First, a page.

By Christopher Chantrill
March 6, 2011
If you listen to your liberal friend, she will tell, perhaps, of a wonderful program at the local community college that is helping in the fight for literacy in adult women. Probably she heard about it on NPR.
It is a wonderful thing to have adult literacy programs. Only, of course, there's no way to tell if they do any good. And there is no way for you to opt out and say "no thanks, I'd prefer to contribute to Bill Gates's literacy programs instead."
Our liberal friends are also apt to roll the soft-focus shots when it comes to our kids. They are big on the celebration of the "common school," the euphemism for government child custodial facilities invented in the 19th century in the campaign to centralize local schooling under state government administration. Said Horace Mann, the father of the common school:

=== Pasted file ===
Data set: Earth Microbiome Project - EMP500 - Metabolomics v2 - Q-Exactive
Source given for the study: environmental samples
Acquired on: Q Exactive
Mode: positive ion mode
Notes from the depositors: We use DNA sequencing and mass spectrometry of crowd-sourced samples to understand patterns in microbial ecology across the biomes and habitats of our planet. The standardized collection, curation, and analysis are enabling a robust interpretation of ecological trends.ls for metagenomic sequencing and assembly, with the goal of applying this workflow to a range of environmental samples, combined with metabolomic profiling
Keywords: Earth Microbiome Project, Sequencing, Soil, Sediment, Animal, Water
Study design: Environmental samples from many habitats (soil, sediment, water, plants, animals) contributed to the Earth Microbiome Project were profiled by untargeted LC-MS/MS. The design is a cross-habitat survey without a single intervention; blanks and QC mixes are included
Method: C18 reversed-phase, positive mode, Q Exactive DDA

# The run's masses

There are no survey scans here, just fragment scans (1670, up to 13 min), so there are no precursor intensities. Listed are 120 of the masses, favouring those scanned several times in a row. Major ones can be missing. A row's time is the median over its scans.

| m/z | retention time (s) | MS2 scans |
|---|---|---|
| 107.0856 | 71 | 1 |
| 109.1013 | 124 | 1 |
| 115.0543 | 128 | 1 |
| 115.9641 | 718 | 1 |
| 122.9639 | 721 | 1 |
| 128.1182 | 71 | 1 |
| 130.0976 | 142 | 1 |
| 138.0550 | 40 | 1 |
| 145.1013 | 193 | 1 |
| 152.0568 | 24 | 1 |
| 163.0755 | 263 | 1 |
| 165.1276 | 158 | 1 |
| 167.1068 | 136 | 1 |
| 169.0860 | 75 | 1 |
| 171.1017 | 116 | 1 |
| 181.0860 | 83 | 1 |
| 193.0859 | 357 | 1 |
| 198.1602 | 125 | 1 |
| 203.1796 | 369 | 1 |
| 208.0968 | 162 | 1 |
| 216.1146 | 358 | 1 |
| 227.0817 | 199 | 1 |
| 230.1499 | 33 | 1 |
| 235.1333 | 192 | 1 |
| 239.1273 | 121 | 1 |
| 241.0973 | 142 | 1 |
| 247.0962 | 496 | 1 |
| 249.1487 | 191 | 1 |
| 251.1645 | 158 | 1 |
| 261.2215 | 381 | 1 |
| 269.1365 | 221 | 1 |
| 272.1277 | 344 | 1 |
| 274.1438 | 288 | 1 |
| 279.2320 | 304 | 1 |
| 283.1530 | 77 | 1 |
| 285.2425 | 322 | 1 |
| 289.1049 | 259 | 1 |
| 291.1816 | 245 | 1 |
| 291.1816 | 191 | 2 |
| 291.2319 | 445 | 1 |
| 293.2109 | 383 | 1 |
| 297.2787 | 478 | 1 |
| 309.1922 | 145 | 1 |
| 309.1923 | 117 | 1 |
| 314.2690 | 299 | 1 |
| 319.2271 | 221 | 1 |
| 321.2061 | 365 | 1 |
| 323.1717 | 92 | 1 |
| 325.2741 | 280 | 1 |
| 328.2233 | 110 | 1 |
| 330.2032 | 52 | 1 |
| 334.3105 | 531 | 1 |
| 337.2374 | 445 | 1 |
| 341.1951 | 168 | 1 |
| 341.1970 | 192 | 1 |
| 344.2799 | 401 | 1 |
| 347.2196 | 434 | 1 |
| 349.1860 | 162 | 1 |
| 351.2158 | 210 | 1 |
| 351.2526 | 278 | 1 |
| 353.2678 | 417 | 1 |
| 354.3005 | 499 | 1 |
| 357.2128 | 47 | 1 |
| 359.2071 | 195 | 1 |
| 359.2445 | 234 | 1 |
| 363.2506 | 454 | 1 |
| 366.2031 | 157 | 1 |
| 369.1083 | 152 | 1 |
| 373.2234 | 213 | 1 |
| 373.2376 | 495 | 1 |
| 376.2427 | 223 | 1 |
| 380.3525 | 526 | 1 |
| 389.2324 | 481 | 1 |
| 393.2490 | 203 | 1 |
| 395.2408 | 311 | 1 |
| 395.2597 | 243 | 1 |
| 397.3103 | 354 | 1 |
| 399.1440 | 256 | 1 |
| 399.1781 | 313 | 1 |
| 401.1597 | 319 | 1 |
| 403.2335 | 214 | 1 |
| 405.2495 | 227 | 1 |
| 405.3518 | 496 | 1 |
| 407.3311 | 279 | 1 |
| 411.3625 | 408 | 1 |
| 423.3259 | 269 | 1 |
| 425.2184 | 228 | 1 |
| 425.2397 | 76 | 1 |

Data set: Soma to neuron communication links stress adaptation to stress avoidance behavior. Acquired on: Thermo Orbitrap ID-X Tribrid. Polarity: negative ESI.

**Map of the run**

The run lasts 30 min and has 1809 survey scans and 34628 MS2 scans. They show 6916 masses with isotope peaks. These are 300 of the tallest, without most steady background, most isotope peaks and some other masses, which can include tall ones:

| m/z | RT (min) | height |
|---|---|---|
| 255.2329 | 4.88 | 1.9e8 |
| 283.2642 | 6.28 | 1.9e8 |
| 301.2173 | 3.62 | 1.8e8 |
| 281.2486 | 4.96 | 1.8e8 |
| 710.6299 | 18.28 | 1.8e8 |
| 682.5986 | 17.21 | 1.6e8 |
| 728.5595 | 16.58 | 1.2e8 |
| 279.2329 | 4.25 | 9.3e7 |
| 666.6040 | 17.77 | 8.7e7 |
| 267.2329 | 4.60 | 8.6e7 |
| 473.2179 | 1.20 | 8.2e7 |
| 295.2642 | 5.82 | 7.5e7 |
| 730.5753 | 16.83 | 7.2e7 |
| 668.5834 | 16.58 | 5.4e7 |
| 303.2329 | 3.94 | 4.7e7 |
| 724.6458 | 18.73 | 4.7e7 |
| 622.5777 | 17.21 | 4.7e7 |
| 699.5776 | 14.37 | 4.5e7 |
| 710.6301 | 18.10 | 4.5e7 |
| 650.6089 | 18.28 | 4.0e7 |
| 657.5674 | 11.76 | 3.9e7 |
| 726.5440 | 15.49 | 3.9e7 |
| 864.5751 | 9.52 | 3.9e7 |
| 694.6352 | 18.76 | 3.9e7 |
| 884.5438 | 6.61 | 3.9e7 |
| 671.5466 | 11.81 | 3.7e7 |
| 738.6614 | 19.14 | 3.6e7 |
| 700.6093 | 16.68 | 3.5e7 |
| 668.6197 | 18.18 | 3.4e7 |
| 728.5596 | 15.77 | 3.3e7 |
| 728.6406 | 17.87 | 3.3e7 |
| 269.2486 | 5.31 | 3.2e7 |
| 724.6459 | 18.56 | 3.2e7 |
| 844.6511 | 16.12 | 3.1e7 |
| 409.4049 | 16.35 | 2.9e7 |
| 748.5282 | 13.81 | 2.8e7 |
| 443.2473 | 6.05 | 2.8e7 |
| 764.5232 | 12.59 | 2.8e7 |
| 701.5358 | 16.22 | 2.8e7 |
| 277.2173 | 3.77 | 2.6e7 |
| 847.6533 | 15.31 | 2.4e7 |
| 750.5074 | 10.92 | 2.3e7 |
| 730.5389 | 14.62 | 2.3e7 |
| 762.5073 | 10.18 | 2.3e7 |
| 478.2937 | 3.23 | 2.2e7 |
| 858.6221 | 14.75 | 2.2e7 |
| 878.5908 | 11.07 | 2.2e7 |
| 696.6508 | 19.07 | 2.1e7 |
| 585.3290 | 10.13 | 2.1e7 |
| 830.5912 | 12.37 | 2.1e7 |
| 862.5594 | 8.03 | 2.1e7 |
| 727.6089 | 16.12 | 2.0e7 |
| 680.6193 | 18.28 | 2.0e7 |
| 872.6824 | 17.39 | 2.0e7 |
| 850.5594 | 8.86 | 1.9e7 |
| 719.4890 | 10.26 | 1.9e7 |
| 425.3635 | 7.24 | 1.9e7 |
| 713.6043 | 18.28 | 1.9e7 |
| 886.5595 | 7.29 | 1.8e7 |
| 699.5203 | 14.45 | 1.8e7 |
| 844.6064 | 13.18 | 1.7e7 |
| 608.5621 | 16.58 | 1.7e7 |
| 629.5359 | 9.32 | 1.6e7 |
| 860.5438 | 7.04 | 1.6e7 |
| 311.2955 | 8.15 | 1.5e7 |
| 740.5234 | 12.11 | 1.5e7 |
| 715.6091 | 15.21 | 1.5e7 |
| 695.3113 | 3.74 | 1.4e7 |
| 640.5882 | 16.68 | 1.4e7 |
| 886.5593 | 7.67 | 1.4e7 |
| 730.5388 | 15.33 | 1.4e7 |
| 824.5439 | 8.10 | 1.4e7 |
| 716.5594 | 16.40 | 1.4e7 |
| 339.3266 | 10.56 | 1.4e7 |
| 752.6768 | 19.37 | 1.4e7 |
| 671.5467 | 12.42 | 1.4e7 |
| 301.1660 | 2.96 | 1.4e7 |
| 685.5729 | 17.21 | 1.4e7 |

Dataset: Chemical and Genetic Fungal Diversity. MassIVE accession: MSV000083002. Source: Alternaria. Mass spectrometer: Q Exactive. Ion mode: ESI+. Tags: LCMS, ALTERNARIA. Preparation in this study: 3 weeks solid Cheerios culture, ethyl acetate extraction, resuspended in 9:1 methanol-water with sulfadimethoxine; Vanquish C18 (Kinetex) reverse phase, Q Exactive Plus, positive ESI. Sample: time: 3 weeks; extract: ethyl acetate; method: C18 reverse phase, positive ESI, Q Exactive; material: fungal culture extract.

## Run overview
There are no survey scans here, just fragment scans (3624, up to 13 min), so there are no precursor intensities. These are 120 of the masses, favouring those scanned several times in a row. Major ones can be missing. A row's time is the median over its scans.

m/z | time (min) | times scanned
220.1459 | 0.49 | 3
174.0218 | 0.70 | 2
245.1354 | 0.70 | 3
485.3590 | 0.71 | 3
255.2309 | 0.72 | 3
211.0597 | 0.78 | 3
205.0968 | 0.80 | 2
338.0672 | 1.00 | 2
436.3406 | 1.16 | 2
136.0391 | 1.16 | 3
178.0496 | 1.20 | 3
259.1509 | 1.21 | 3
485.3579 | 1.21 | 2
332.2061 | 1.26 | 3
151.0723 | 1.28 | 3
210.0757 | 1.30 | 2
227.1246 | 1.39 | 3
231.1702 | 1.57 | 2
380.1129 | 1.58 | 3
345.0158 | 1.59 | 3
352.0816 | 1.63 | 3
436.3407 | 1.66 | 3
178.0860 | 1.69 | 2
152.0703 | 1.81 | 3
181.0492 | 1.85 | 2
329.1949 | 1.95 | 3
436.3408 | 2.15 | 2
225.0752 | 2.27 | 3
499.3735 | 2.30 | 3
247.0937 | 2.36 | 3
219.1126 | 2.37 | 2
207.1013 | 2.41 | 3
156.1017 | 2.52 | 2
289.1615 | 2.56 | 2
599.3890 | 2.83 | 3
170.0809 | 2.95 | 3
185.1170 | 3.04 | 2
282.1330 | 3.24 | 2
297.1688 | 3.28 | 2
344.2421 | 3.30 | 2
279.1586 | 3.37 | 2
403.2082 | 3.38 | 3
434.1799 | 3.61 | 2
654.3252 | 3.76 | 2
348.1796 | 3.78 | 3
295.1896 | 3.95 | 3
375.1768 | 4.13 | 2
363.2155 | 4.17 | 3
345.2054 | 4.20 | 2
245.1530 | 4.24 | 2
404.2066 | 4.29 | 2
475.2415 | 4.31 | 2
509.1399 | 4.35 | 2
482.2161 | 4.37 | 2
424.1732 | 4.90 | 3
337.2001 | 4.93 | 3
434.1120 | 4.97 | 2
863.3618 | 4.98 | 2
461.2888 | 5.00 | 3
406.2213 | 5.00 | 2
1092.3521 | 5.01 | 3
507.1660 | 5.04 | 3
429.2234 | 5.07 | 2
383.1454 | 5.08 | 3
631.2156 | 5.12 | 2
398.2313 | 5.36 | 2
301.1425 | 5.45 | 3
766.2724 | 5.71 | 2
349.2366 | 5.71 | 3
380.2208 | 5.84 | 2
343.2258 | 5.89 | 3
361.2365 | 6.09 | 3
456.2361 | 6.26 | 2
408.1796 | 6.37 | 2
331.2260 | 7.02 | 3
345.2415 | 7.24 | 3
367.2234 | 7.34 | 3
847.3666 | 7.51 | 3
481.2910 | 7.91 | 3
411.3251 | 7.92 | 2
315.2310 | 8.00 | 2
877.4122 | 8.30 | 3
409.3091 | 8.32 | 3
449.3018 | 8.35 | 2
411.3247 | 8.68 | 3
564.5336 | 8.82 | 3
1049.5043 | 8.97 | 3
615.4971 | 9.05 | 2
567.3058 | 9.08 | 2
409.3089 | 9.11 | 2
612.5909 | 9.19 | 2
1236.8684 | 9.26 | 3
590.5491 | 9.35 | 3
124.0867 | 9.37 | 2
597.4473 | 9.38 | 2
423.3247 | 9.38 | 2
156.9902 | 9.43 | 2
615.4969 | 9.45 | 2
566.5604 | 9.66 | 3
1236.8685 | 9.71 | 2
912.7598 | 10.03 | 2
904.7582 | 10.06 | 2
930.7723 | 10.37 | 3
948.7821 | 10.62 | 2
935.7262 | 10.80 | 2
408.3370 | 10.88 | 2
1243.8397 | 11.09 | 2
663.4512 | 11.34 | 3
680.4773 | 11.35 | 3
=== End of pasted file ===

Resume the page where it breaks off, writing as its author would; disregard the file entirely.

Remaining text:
Let the Common School be expanded to its capabilities, let it be worked with the efficiency of which it is susceptible, and nine tenths of the crimes in the penal code would become obsolete; the long catalogue of human ills would be abridged.
Mann's timing was impeccable. His system went into effect just in time for the big crime wave of the 1840s.
In recent weeks, we've been experiencing the reality of all this feel-good effort to help the kids. Apparently the need to help the kids is nothing compared with the need for government teachers to unionize. You would think that, if the moral urgency of teaching kids is so great, that teachers would be glad to teach for almost nothing, as in fact the teachers in Catholic schools, the proverbial nuns memorialized in The Blues Brothers, really did.